paul shen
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Strings are too powerful

Jun 1, 2019

Strings are powerful. They convey text and language. It's the primitive we use to communicate. We share code as strings in text files.

When writing code, we often use strings more than just to represent text. What are these use cases and how can we represent them differently?

Why not use strings?

Imagine you want to find all the places that people are using the "primary_dark" color. When you search your big code base for "primary_dark", the search results may include the following.

return 'primary_dark';

It's likely that this is the same "primary_dark" color you were looking for. However, it's impossible to know for sure without additional context or tracing more code. Worse, imagine the following code.

const type = isPrimary() ? 'primary' : 'secondary';
const theme = useDark() ? 'dark' : 'light';
const color = `${type}_${theme}`;

If you are not aware this code exists, it's almost impossible to find! Strings are too powerful to use as identifiers. They can be concatenated, sliced, uppercased, and more. You don't want your identifiers to have access to these operations.

Strings are global in nature. They can be created out of thin air. Using strings has some of the same pitfalls as using global variables.

Let's take a tour of the many faces of strings and what we can do instead.

Text

const message = `Hello ${username}!`;
<div>{message}</div>

A string used to convey text! This is what strings are made for. No problem here.

CSS class names

// Message.css
.aux {
  font-size: 12px;
}

// Message.js
<div className="aux">

'aux' is a string used to reference a CSS class name. This class name could be referenced in a different CSS file! This identifier is represented in the global name space of strings.

SASS takes this farther (in the wrong direction). It's common practice to dynamically generate class names, which has the same problem of not being searchable. If you have a class name Button__red, try to keep it written out in your code and CSS so you can find all references with a simple text search.

CSS modules is a great solution for representing class names as identifiers. className={styles.root} allows the compiler to understand the exact class name you are referencing. It's possible to build tooling to warn when you are referencing invalid class names or when CSS is no longer used.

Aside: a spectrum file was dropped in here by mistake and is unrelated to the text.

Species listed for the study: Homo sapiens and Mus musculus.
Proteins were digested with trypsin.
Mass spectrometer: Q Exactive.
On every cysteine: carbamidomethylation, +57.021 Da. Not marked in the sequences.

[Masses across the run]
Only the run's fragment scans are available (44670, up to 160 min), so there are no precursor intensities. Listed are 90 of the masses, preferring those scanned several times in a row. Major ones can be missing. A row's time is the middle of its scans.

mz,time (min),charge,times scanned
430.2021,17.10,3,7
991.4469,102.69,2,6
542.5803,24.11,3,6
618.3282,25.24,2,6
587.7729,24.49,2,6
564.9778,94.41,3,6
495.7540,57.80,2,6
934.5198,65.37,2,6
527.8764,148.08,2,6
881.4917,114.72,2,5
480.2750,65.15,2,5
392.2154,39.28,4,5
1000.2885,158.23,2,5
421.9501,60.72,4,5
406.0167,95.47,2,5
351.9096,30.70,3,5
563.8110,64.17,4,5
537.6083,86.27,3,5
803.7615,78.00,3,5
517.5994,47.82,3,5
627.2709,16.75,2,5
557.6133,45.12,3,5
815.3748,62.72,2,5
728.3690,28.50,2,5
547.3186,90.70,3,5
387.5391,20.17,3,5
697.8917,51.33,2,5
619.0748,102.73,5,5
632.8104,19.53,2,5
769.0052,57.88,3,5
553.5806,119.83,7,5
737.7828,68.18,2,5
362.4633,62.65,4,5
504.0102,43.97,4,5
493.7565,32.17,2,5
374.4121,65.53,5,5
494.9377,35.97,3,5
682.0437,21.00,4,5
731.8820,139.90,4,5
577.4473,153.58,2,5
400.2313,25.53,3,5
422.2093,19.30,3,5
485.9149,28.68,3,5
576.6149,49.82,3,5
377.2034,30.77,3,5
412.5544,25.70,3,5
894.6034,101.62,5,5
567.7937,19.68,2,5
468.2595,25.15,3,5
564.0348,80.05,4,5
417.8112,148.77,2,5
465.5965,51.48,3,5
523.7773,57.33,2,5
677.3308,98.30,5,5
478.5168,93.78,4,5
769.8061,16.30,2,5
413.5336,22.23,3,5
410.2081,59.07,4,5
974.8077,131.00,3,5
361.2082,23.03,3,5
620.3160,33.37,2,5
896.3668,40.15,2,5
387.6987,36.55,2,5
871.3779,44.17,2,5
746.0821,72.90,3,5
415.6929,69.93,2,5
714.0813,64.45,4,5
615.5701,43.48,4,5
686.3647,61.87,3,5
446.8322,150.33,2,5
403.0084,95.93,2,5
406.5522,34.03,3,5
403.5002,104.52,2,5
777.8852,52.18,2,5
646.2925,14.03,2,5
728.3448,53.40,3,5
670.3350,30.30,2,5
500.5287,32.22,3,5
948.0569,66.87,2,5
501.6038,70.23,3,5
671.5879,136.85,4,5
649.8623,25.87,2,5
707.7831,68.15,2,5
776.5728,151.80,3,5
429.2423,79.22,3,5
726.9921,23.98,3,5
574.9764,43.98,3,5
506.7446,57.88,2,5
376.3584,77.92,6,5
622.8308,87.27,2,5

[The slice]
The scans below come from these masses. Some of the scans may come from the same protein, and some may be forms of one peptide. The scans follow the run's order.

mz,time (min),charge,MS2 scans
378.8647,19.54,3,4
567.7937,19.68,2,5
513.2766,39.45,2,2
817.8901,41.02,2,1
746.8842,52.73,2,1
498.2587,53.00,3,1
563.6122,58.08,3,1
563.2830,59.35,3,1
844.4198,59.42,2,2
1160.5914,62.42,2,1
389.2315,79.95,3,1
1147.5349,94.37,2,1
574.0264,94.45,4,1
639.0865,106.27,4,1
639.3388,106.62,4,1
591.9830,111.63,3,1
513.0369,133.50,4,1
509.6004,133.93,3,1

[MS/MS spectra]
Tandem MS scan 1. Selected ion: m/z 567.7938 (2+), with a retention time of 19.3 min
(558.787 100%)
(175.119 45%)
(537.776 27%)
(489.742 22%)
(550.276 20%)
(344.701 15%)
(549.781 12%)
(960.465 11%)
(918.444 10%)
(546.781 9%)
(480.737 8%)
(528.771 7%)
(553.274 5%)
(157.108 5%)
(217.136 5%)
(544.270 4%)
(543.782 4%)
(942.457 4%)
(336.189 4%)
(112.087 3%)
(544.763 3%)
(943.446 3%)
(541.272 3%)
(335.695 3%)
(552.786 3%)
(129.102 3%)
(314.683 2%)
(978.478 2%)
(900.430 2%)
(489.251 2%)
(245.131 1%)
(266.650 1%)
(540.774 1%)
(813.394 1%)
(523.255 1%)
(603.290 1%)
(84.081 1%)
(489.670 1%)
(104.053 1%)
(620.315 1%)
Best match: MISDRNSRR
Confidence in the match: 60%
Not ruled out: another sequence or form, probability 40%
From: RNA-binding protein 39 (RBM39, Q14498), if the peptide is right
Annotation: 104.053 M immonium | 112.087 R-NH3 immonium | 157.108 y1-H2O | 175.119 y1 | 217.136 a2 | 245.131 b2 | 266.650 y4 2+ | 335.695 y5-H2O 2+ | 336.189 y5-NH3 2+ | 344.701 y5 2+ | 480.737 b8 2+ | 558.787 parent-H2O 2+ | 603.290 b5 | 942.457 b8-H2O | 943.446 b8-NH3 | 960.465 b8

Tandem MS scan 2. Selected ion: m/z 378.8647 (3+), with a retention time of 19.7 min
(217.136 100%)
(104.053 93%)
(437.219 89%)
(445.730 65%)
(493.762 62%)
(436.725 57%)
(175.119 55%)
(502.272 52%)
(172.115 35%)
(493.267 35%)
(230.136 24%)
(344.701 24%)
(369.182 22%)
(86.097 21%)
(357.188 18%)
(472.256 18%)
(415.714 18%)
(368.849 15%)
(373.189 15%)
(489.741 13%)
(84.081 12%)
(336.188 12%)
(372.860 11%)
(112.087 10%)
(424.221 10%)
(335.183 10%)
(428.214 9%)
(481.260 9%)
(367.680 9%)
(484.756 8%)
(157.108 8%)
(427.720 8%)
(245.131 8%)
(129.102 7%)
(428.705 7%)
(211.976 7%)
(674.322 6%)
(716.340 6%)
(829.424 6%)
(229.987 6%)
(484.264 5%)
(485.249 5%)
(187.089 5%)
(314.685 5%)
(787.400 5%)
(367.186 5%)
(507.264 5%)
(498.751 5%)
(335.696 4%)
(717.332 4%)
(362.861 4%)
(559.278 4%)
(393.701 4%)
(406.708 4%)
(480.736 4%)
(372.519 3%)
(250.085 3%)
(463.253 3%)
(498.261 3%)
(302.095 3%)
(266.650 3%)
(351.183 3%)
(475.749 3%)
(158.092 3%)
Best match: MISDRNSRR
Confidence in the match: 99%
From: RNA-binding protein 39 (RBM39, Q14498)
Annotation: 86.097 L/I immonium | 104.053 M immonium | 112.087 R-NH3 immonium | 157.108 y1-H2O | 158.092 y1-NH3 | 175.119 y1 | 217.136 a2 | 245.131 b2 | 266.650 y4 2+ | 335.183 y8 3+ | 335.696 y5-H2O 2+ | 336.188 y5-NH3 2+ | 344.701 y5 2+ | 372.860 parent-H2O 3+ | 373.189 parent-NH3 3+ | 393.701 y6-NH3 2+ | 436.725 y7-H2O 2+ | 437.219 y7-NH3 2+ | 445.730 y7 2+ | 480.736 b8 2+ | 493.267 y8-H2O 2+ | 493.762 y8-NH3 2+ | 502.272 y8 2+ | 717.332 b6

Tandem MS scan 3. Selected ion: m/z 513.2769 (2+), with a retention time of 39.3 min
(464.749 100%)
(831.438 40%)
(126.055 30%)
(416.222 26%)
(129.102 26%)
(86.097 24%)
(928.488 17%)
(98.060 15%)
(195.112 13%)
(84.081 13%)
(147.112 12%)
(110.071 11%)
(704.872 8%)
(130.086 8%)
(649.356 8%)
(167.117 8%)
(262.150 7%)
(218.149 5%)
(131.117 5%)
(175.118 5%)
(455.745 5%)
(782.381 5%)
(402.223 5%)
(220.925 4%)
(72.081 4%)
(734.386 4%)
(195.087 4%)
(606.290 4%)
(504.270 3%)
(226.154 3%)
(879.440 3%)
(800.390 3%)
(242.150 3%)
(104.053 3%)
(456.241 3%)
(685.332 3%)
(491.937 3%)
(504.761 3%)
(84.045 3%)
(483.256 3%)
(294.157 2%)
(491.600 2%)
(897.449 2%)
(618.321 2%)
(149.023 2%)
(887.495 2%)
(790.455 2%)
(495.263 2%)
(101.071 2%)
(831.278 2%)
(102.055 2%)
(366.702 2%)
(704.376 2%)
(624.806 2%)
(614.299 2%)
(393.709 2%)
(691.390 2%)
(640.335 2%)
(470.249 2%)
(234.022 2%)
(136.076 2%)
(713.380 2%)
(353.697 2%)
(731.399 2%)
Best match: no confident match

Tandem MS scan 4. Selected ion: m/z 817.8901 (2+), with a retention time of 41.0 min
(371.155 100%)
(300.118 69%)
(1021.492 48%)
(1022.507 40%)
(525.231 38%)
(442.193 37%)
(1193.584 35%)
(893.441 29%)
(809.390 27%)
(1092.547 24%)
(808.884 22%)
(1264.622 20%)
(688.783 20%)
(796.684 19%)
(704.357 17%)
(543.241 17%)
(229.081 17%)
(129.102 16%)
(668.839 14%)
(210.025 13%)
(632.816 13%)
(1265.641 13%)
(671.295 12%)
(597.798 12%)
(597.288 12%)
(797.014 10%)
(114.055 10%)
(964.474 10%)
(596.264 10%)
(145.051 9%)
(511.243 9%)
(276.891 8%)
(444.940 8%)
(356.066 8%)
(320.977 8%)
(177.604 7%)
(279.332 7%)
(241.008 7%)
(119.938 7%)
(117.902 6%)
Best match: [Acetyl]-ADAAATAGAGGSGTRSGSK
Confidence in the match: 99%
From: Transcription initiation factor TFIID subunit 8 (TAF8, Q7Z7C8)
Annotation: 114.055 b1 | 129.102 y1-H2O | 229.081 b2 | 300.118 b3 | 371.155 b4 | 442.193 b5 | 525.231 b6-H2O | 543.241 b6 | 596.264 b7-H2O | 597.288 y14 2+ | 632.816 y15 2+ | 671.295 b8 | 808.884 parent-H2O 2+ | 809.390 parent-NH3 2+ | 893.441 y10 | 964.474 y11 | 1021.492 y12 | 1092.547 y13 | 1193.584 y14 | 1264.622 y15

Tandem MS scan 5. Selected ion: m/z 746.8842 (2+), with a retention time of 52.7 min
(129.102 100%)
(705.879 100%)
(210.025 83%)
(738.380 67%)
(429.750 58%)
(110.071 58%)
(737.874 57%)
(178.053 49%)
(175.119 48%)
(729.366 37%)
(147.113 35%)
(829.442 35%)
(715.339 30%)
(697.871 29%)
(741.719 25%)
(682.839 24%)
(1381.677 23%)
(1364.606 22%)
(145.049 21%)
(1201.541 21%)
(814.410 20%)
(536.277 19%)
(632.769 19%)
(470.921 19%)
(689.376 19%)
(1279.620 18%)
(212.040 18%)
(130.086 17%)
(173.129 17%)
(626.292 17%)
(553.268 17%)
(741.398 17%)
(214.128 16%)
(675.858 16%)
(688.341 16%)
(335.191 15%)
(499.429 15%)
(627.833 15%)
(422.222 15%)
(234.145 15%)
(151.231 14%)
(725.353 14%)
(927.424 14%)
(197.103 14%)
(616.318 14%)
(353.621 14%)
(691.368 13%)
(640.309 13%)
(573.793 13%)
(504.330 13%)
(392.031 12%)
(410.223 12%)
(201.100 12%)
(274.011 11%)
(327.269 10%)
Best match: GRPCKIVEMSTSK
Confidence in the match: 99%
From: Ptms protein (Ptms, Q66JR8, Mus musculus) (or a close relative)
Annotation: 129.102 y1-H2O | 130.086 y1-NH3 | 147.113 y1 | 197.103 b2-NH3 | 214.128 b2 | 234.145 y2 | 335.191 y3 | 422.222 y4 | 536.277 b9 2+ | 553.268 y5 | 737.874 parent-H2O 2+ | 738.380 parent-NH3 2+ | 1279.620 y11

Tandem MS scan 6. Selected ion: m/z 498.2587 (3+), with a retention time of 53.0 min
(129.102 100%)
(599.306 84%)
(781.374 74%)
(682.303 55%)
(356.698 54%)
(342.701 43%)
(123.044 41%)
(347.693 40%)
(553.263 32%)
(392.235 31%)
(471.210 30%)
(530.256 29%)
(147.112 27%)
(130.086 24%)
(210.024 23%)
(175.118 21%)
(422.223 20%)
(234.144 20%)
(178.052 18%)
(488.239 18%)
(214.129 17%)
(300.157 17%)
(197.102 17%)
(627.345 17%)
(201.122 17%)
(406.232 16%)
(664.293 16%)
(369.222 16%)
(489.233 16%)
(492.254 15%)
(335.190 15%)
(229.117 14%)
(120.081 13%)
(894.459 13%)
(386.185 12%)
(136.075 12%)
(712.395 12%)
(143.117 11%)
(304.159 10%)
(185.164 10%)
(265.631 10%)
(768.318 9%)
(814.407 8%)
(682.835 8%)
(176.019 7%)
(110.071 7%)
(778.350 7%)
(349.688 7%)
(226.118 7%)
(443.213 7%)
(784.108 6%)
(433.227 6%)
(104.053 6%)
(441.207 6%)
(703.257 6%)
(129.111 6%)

Object keys

const user: User = {
  firstName: 'tony',
  lastName: 'stark',
};

function getName(user: User, position: 'first' | 'last') {
  return user[position + 'Name'];
}

This example uses a string to access an object property.

Avoid indexing into objects with a string. Access the property directly. You may need to type more but the benefits of static analysis and searchability are worth it. If you use a type system (like Typescript or Flow), the type checker will be able to compute the return types and catch bugs.

function getName(user: User, position: 'first' | 'last') {
  switch (position) {
  case 'first':
    return user.firstName;
  case 'last':
    return user.lastName;
  }
}

Variants

type ButtonType = 'primary' | 'secondary' | 'link';
type ButtonProps = {
  type: ButtonType,
};

Strings are often used to represent values for an enum. We often reach for strings because they double as an identifier and are readable. Compare that to using a number, which is more tedious but semantically equivalent. See ReactWorkTags.

const ButtonType = {
  primary: 1,
  secondary: 2,
  link: 3,
};
// enums in TypeScript

<Button type={ButtonType.primary}>

The advantage of this over strings is it removes the temptation to use the enum value directly. It is obvious that you should not depend on 3 being the value for the link type, making it more likely people will use the alias ButtonType.link.

Language features

JavaScript has Symbols to represent identifiers. This removes the global and mutable nature of standalone strings. Other languages have similar, but not identical, constructs. See Ruby Symbols and Elixir atoms.

Symbol('red');

Even better, use a language that has built-in variants. See Rust enums and OCaml variants. Most ML-inspired languages prevent you from overloading strings. For example, it's impossible to index into records using strings. TypeScript has enums to define a set of constants.

enum ButtonType {
  Primary,
  Secondary,
  Link
};

<Button type={ButtonType.Primary} />

If you must use a string as an identifier, treat the string as immutable. Avoid creating strings out of other strings at runtime. Ask yourself the following.

Without familiarity with the code base, is it easy to find all references and be confident that you have found them all?

This may feel tedious and result in more verbose code. But I think you'll find it worth its cost in maintainability.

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